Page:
Wedding bouquets are almost as problematic as wedding dresses. On the one hand I consider flowers to be absolutely essential to a wedding. Nothing says "two people are about to try to spend the rest of their lives together" like a peony. Well, maybe not. But flowers are beautiful and natural and romantic and (often) colorful, all qualities we want to emphasize at a wedding. And yet I rarely see a wedding bouquet I really like. Usually they are too fussy or too unoriginal, but here are some that fall in the golden category between:
I often find myself favoring all-white bouquets for a wedding and monochromatic flower arrangements more generally. This bouquet has a casual sweetness to it, and feels more like a simple gathering of flowers than a bouquet. The white flowers are interspersed with hints of yellow and green, and the bouquet is dressed with a yellow and white ribbon (a favorite Martha Stewart Weddings trick). The cheerfulness of yellow and white makes it one of my favorite color schemes for a wedding.
Another color scheme I'm often drawn to for weddings is light green with pale pink, although I'm not sure any wedding needs to become more feminine by decking itself out in pink. More generally these bouquets are agreeable because their simple forms are enlivened by subtle variations in color and texture. This shot also shows how flowers for the bride, bridesmaids, mothers, and groomsmen can relate without being too matchy-matchy (notice that the boutonniere for the groomsmen is not pink!).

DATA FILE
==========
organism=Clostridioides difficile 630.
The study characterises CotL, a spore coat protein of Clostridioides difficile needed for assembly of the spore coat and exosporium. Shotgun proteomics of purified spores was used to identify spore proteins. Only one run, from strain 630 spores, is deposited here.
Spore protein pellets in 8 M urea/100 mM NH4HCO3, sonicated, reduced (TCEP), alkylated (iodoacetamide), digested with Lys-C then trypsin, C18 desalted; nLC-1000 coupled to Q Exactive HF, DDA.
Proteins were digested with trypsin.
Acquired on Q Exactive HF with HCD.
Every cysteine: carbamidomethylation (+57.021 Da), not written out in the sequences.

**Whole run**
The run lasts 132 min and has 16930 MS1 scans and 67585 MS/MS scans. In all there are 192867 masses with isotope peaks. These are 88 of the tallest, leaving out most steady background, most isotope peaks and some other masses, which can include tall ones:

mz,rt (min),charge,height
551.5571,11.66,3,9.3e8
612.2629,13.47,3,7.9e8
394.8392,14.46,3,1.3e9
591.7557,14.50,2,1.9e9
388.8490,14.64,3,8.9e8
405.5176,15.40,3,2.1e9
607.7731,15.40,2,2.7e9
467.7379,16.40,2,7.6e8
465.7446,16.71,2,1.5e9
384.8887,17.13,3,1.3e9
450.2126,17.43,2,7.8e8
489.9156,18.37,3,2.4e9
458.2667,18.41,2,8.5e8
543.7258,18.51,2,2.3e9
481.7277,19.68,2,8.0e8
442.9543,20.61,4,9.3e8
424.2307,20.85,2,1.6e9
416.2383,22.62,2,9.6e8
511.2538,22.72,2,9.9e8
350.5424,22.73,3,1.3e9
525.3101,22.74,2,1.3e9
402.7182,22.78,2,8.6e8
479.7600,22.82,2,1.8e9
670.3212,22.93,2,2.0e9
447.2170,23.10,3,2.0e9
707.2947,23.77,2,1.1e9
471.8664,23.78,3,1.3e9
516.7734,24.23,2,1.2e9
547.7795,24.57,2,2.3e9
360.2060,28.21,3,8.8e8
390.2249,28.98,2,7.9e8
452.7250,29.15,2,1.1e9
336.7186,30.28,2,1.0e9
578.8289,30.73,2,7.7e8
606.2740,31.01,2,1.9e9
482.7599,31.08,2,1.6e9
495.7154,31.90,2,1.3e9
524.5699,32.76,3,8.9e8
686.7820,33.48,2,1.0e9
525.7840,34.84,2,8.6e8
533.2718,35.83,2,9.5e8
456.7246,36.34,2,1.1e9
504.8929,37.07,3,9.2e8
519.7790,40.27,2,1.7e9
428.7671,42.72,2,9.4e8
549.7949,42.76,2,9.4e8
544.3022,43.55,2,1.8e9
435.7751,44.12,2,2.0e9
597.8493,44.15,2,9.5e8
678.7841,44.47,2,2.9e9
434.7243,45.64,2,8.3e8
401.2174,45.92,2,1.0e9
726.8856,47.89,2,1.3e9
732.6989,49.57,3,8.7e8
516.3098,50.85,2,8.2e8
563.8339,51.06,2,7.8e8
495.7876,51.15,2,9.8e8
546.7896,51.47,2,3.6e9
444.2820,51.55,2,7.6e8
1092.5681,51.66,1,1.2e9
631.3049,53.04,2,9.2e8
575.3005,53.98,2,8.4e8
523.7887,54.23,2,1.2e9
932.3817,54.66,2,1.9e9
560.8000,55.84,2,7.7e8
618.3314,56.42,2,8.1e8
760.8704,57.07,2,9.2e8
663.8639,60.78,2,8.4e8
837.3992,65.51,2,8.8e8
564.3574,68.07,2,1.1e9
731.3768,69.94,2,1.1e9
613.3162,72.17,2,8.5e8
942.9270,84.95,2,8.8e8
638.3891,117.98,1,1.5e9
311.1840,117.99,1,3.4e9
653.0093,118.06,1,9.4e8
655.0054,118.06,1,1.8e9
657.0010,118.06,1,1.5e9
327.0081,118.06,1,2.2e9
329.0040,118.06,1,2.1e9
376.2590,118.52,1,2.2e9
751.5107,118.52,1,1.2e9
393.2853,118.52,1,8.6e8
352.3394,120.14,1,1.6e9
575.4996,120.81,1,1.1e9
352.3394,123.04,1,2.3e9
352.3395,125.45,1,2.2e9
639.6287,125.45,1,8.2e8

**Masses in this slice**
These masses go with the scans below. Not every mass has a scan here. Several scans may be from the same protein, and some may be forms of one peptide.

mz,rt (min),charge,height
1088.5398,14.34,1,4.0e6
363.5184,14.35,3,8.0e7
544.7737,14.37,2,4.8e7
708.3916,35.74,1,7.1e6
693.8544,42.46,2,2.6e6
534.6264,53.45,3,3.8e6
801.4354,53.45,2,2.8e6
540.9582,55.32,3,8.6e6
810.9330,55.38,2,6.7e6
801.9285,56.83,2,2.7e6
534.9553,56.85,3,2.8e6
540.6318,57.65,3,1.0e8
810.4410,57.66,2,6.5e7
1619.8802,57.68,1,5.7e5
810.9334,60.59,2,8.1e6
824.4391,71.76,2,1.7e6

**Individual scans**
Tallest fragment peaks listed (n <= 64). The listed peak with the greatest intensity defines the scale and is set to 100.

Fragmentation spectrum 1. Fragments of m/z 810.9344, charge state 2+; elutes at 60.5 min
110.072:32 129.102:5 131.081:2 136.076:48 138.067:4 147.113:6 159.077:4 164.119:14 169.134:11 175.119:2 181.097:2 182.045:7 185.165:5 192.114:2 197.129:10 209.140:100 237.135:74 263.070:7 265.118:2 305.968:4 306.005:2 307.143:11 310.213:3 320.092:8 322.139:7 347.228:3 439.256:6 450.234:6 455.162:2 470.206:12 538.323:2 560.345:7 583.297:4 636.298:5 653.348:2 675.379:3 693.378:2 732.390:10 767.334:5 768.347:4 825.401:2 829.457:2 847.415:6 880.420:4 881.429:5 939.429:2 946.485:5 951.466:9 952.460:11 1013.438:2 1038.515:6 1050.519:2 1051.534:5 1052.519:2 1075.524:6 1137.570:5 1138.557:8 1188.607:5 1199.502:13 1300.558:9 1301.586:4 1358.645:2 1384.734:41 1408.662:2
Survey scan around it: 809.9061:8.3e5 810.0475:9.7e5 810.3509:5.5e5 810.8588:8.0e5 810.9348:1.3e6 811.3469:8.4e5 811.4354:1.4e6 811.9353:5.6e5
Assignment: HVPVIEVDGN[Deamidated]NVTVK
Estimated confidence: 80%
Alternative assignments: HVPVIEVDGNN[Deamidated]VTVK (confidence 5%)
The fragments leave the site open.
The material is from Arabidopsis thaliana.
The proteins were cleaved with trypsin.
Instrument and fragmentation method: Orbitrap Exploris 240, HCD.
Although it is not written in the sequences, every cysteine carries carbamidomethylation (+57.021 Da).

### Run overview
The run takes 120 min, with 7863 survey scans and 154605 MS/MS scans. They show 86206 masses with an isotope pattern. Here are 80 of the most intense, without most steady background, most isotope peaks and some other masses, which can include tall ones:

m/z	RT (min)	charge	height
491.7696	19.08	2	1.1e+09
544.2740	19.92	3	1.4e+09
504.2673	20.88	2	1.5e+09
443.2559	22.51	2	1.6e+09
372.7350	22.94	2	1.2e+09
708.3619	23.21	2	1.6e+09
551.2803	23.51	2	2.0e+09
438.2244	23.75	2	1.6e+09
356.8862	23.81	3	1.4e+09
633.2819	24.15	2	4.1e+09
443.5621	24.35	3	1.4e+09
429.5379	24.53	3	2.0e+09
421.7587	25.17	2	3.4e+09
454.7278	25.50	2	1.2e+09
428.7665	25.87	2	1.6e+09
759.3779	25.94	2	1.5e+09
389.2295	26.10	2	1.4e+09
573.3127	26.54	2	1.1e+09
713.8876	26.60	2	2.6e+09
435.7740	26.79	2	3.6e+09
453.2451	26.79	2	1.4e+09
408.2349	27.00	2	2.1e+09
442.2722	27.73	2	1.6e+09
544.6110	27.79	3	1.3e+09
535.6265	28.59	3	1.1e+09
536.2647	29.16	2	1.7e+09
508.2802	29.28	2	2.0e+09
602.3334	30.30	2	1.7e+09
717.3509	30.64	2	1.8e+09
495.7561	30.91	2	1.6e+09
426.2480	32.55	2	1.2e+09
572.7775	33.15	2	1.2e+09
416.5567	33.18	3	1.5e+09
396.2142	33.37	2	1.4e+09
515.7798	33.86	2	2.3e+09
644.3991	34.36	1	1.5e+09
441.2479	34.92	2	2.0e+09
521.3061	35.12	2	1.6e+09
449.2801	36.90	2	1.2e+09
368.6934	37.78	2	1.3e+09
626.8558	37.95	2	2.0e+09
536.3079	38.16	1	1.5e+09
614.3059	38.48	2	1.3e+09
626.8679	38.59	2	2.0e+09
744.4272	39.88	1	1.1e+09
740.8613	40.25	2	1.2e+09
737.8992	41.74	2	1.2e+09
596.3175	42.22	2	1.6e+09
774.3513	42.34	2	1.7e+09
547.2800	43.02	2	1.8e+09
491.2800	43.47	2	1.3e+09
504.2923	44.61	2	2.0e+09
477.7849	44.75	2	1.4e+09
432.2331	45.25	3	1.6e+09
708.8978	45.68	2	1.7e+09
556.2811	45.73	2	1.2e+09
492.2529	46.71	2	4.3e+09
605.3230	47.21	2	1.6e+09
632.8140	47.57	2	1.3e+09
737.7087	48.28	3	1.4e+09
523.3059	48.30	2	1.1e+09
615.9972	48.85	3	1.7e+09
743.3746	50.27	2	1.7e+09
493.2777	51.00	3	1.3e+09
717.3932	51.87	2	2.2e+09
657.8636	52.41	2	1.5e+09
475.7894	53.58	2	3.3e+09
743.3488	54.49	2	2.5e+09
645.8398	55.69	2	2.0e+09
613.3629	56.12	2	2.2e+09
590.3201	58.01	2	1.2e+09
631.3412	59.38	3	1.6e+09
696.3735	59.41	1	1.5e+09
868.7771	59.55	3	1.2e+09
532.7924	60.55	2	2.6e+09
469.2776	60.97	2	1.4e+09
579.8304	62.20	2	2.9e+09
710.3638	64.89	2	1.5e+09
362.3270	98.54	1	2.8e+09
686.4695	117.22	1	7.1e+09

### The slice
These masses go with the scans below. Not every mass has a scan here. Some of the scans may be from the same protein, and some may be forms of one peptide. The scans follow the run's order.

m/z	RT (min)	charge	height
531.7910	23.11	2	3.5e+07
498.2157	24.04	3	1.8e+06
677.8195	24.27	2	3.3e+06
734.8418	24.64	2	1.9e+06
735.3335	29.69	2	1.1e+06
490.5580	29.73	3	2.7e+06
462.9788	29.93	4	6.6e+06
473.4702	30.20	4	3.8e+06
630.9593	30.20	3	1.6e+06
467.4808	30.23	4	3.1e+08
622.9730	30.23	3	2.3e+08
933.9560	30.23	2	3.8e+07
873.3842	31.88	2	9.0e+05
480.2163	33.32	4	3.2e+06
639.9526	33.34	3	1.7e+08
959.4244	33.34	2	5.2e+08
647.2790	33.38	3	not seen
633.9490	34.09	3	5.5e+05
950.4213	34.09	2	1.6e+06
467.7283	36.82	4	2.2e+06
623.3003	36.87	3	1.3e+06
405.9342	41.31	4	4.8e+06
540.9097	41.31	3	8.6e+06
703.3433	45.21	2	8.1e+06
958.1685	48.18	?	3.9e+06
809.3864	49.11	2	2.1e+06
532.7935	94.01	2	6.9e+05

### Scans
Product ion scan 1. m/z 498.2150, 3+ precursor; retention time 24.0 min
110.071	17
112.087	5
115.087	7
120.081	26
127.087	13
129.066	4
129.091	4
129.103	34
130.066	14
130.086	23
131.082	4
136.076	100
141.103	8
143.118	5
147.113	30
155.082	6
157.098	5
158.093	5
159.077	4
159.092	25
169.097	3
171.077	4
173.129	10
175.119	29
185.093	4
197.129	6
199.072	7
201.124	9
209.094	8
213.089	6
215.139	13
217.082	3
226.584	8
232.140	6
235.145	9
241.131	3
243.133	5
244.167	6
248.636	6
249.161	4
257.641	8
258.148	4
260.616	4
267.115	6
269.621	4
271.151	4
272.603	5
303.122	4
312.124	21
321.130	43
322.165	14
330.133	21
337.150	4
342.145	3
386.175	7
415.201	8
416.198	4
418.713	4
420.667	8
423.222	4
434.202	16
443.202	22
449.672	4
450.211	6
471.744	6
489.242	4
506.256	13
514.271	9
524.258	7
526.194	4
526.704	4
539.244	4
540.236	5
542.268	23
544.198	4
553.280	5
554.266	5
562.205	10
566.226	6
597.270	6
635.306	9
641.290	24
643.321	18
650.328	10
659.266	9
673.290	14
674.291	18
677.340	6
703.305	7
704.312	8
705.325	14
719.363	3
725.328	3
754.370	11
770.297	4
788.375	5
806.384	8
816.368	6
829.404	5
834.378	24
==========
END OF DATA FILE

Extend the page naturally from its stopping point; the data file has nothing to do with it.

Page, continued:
I'm not sure if hot pink is better or worse for a wedding, but I can't help loving the lush exuberance of this bouquet. A general agreement of color and texture creates an overwhelming impression. This shot reminds me that often my favorite wedding "bouquets" are just a few well-chosen extra-large flowers such as magnolias or peonies
My sister Jessica was married on the winter solstice near Anchorage, Alaska. Our mother brought armloads of herbs from her backyard and made beautiful bouquets that were heavy on the rosemary (often a symbol of remembrance--think Shakespeare's rue). But I also like this idea for a winter bouquet, a few flowers interspersed with glittery pine cones. I wound like it even more if they had cut out the mauve roses and stuck with the delicate paper whites. How ethereal!
Flowers can almost always benefit from being paired with non-flowers in a bouquet. This one combines various succulents with orchids, rannuculus, and deep purple tulips. It calls to mind a desert at dusk or the sophisticated drama of Georgia O'Keeffe.
Here the non-floral elements take over in a bouquet that celebrates the beauty of foliage. I often feel that so called "fillers" really make the best arrangements, and I love all-green bouquets. This one combines green with our old color favorites yellow and white.
But my favorite bouquet of all time is this one of roses and Chinese paper lanterns. The entire bouquet echoes the form of the ornamental seed pod, which further anchor the arrangement by providing its darkest accent color of burnt orange. Lighter orange and white roses make it a truly bridal cascade. This bouquet would coincidentally look fantastic with my fantasy wedding dress from the Sound of Music, and of course both would be perfect for a fall wedding. Who says bridesmaids can't wear orange?